Even though the previous day had been pretty full, from sunrise until our afternoon trip to Lake Tonle Sap, we were ready to go the next morning. I was especially rarin' to go, since Narin had told me we'd stop at his favorite noodle stand on the way to our first stop Kbal Spean, which was a bit out of Siem Reap.
We stopped at a crossroads village outside of Siem Reap. The place was colorful and bustling, dusty and yet somehow alluring. And tons of tourists and visitors in sight....except these were mostly from Phnom Penh. There were several mini-buses parked alongside the road, along with SUVs, and motorbikes.
This place was doing some major business.
Narin ever so concerned with our welfare, first stepped out and checked the well water....
This is the noodle dish that arrived:
A very nice and mild coconut milk based fish noodle soup. The noodles provided were rice noodles, which looked just like the "Bun" we had in Vietnam.
Along with the noodle soup several garnishes arrived. At the bottom of this bowl are some of the most amazing long beans we've ever tasted. So very sweet.
A bowl covered with a plate arrived at our table. On top lime and chilies.
Underneath was a brown fragrant sauce, that at first glance I mistook for some tamarind based sauce. Until I tasted it, a strong and complex sweet flavor, with pungent, savory undertones. I was told it is called Tik Pha Em, and is a basic sweet fish sauce.
I also had Narin write down the name of the noodle dish, he called it Num Banh Chok. The only real reference I could find to it was a recipe found here. Apparently, what makes this dish unique to Siem Reap is they way it is served, with the sweet sauce, and with all of the herbs, many of which I hadn't tasted before. No it's not table decoration, it belongs in your Rice Noodle Soup!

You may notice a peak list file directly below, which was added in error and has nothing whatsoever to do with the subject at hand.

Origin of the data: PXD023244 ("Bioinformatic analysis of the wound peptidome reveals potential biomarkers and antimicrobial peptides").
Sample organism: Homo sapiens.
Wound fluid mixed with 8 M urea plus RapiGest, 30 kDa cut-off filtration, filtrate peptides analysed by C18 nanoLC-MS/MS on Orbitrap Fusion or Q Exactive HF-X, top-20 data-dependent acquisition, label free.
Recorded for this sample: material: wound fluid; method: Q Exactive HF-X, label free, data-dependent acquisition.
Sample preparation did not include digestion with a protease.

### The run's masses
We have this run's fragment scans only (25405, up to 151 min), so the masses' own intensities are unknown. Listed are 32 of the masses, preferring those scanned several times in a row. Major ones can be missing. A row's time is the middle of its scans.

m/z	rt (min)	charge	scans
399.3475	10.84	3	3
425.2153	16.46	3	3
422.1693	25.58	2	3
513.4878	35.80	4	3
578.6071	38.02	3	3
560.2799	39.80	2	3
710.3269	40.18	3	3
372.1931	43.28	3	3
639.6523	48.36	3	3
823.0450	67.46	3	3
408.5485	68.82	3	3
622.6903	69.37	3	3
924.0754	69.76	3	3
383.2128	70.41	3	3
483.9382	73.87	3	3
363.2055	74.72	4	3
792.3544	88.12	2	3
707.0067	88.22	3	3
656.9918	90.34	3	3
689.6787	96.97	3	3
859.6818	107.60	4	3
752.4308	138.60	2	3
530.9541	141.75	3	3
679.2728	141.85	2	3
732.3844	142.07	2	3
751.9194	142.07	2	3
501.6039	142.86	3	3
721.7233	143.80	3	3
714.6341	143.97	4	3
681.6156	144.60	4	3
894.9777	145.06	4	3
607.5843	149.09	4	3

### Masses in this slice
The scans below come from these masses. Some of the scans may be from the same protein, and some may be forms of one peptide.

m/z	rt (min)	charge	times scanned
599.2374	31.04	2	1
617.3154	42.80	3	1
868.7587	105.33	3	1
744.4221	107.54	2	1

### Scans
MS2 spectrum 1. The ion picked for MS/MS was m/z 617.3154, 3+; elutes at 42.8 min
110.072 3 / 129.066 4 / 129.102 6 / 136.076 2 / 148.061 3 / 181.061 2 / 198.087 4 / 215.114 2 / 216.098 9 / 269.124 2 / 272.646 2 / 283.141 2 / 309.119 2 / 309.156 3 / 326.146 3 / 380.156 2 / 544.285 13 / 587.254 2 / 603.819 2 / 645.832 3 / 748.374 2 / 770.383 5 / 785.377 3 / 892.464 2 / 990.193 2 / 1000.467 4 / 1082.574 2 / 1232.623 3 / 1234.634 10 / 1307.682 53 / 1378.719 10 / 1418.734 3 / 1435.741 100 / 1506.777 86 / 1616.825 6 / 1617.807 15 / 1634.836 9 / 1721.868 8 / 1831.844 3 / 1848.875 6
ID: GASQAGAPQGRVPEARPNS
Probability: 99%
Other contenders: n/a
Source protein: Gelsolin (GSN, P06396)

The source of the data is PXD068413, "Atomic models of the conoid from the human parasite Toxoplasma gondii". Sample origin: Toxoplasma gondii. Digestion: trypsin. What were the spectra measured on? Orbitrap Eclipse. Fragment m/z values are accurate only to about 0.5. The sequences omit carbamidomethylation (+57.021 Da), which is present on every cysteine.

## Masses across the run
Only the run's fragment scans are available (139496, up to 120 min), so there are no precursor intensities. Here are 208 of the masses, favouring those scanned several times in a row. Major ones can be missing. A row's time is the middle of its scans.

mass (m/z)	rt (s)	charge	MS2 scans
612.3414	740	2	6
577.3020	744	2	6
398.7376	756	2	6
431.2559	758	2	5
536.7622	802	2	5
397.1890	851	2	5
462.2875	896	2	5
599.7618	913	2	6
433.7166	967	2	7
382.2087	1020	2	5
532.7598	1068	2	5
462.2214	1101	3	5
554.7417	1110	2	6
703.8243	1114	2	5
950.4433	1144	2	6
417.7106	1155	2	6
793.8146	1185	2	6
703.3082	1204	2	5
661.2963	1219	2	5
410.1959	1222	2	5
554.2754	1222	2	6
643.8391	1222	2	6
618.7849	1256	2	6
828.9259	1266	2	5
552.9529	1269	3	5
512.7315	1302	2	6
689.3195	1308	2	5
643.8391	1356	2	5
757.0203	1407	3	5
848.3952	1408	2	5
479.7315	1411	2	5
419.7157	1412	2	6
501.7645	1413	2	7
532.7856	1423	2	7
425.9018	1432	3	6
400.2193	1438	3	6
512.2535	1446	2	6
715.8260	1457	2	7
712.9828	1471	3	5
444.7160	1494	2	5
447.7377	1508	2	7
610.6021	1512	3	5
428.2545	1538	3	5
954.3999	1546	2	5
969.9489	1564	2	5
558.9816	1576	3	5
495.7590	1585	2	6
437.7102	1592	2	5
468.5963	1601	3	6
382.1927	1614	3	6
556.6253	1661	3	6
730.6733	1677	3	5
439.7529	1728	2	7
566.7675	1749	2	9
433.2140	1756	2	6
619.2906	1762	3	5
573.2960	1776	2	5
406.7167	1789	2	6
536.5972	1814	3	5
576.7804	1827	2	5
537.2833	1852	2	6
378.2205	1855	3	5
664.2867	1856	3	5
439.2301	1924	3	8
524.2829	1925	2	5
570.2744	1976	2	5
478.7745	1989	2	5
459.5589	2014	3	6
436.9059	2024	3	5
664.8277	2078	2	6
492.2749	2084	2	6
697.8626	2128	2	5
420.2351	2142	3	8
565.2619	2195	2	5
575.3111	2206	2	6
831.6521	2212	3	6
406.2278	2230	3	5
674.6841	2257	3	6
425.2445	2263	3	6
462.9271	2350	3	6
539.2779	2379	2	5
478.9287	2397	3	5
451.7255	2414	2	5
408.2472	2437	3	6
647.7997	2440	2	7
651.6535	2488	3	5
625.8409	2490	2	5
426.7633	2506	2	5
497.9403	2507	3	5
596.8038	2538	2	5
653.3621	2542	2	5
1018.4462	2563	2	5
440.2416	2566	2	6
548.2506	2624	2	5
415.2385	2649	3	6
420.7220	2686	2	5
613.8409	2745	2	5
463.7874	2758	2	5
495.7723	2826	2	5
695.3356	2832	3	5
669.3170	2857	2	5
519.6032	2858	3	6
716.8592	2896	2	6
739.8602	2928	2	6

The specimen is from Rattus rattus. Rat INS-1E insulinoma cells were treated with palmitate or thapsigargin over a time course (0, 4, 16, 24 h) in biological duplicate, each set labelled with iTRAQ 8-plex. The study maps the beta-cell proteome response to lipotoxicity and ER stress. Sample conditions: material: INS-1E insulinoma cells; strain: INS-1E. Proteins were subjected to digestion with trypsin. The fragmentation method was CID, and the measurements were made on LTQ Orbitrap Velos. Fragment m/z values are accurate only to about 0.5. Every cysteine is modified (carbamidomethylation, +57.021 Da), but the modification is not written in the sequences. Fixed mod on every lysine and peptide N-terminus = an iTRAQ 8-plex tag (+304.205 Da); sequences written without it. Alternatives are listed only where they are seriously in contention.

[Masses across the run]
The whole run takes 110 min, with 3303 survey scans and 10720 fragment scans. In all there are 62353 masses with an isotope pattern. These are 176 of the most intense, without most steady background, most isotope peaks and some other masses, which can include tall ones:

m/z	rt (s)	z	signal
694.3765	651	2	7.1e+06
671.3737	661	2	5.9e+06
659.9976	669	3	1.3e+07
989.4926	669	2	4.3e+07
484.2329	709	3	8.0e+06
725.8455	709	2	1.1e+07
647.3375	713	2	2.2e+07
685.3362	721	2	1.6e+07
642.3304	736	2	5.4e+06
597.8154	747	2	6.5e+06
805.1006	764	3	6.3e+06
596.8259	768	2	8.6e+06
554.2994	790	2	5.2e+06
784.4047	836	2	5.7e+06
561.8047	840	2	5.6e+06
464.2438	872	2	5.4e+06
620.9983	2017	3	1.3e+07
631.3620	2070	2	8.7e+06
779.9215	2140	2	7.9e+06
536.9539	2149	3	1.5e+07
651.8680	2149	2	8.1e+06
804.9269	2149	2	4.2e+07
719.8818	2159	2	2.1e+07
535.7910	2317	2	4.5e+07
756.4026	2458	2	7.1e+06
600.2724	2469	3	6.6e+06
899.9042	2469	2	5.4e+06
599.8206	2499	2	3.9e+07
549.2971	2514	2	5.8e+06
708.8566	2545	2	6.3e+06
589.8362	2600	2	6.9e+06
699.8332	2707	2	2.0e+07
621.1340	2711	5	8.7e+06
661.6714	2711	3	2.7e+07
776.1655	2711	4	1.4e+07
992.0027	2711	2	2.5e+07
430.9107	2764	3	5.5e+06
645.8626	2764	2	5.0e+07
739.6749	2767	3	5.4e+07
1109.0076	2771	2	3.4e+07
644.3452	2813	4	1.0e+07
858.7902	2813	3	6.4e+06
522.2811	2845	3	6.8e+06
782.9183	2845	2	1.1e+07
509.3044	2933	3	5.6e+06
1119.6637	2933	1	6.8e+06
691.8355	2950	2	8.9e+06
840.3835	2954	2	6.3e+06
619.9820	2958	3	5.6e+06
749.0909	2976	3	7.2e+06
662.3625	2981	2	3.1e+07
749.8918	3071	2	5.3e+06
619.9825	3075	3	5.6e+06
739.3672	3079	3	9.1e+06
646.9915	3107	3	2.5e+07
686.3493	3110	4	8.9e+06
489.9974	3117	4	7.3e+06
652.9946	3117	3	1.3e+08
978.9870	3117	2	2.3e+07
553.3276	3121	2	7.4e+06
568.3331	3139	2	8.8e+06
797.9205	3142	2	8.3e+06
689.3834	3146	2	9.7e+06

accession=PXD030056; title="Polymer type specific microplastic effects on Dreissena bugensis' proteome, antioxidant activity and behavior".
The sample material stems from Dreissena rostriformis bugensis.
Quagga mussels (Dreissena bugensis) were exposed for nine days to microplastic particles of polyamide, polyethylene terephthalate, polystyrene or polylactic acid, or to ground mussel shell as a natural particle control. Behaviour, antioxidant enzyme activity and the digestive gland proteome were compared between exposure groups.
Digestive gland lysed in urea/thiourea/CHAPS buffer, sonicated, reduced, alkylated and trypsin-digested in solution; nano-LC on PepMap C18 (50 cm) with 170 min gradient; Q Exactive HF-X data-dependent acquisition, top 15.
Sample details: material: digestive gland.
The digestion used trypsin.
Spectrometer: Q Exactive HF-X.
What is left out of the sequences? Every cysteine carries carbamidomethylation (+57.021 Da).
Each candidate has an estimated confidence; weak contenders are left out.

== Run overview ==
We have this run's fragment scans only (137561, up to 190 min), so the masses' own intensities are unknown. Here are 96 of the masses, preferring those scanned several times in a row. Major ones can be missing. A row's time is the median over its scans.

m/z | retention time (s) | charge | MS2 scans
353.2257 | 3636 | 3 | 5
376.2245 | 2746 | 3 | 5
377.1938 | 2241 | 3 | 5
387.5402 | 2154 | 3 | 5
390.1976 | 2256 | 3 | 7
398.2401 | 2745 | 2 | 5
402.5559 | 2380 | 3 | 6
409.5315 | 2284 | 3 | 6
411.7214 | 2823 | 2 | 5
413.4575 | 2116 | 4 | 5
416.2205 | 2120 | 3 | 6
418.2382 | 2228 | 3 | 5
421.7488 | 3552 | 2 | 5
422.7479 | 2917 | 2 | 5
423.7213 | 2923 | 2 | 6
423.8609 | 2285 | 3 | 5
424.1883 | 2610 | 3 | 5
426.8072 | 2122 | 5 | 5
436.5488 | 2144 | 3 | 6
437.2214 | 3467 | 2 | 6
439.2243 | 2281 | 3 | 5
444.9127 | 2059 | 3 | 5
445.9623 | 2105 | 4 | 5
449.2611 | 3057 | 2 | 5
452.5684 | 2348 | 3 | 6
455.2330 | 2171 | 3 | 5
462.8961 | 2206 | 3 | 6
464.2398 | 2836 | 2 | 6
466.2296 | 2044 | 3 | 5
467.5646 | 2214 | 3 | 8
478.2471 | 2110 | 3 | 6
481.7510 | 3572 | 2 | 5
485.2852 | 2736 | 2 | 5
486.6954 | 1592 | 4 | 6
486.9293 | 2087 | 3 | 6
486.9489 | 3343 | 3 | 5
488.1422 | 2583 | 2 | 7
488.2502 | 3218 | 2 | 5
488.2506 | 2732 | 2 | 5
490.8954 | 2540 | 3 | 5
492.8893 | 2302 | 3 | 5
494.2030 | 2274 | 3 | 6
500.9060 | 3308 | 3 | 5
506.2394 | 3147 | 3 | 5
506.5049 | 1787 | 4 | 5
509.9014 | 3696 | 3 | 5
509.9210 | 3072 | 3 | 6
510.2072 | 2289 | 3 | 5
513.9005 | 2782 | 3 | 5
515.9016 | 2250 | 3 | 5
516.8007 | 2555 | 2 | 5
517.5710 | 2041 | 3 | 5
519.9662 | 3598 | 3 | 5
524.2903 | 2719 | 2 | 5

It was a staggering variety of herbs, some tasting peppery like cilantro, some had a celery like saltiness to it. The most amazing were the green leaves, which tasted almost like curry leaf:
I asked Narin to write the name of it down for me. Poor guy, he must think I'm a nut! He spelled it Kantrop. I found several citations of it, in English it's called Wampee, or Chinese clausena. It is the leaf of a certain type of citrus fruit tree. In Vietnam it's called Hồng bì, I had never had anything like it before. We even saw the trees growing on the trail up Kbal Spean.
We were also told that dish was famous in Khmer legend. After searching a bit, I found a post, here. The story of Thun N'chey and the Chinese Emperor. Who'd have thunk, revolutionary noodles, in a little village outside of Siem Reap.
Narin insisted on paying for the meal, telling us that, if we paid, they would overcharge, and would not take reimbursement. I was determined to make up for this later.
Meanwhile, the Missus had wandered away......I just knew She was up to no good!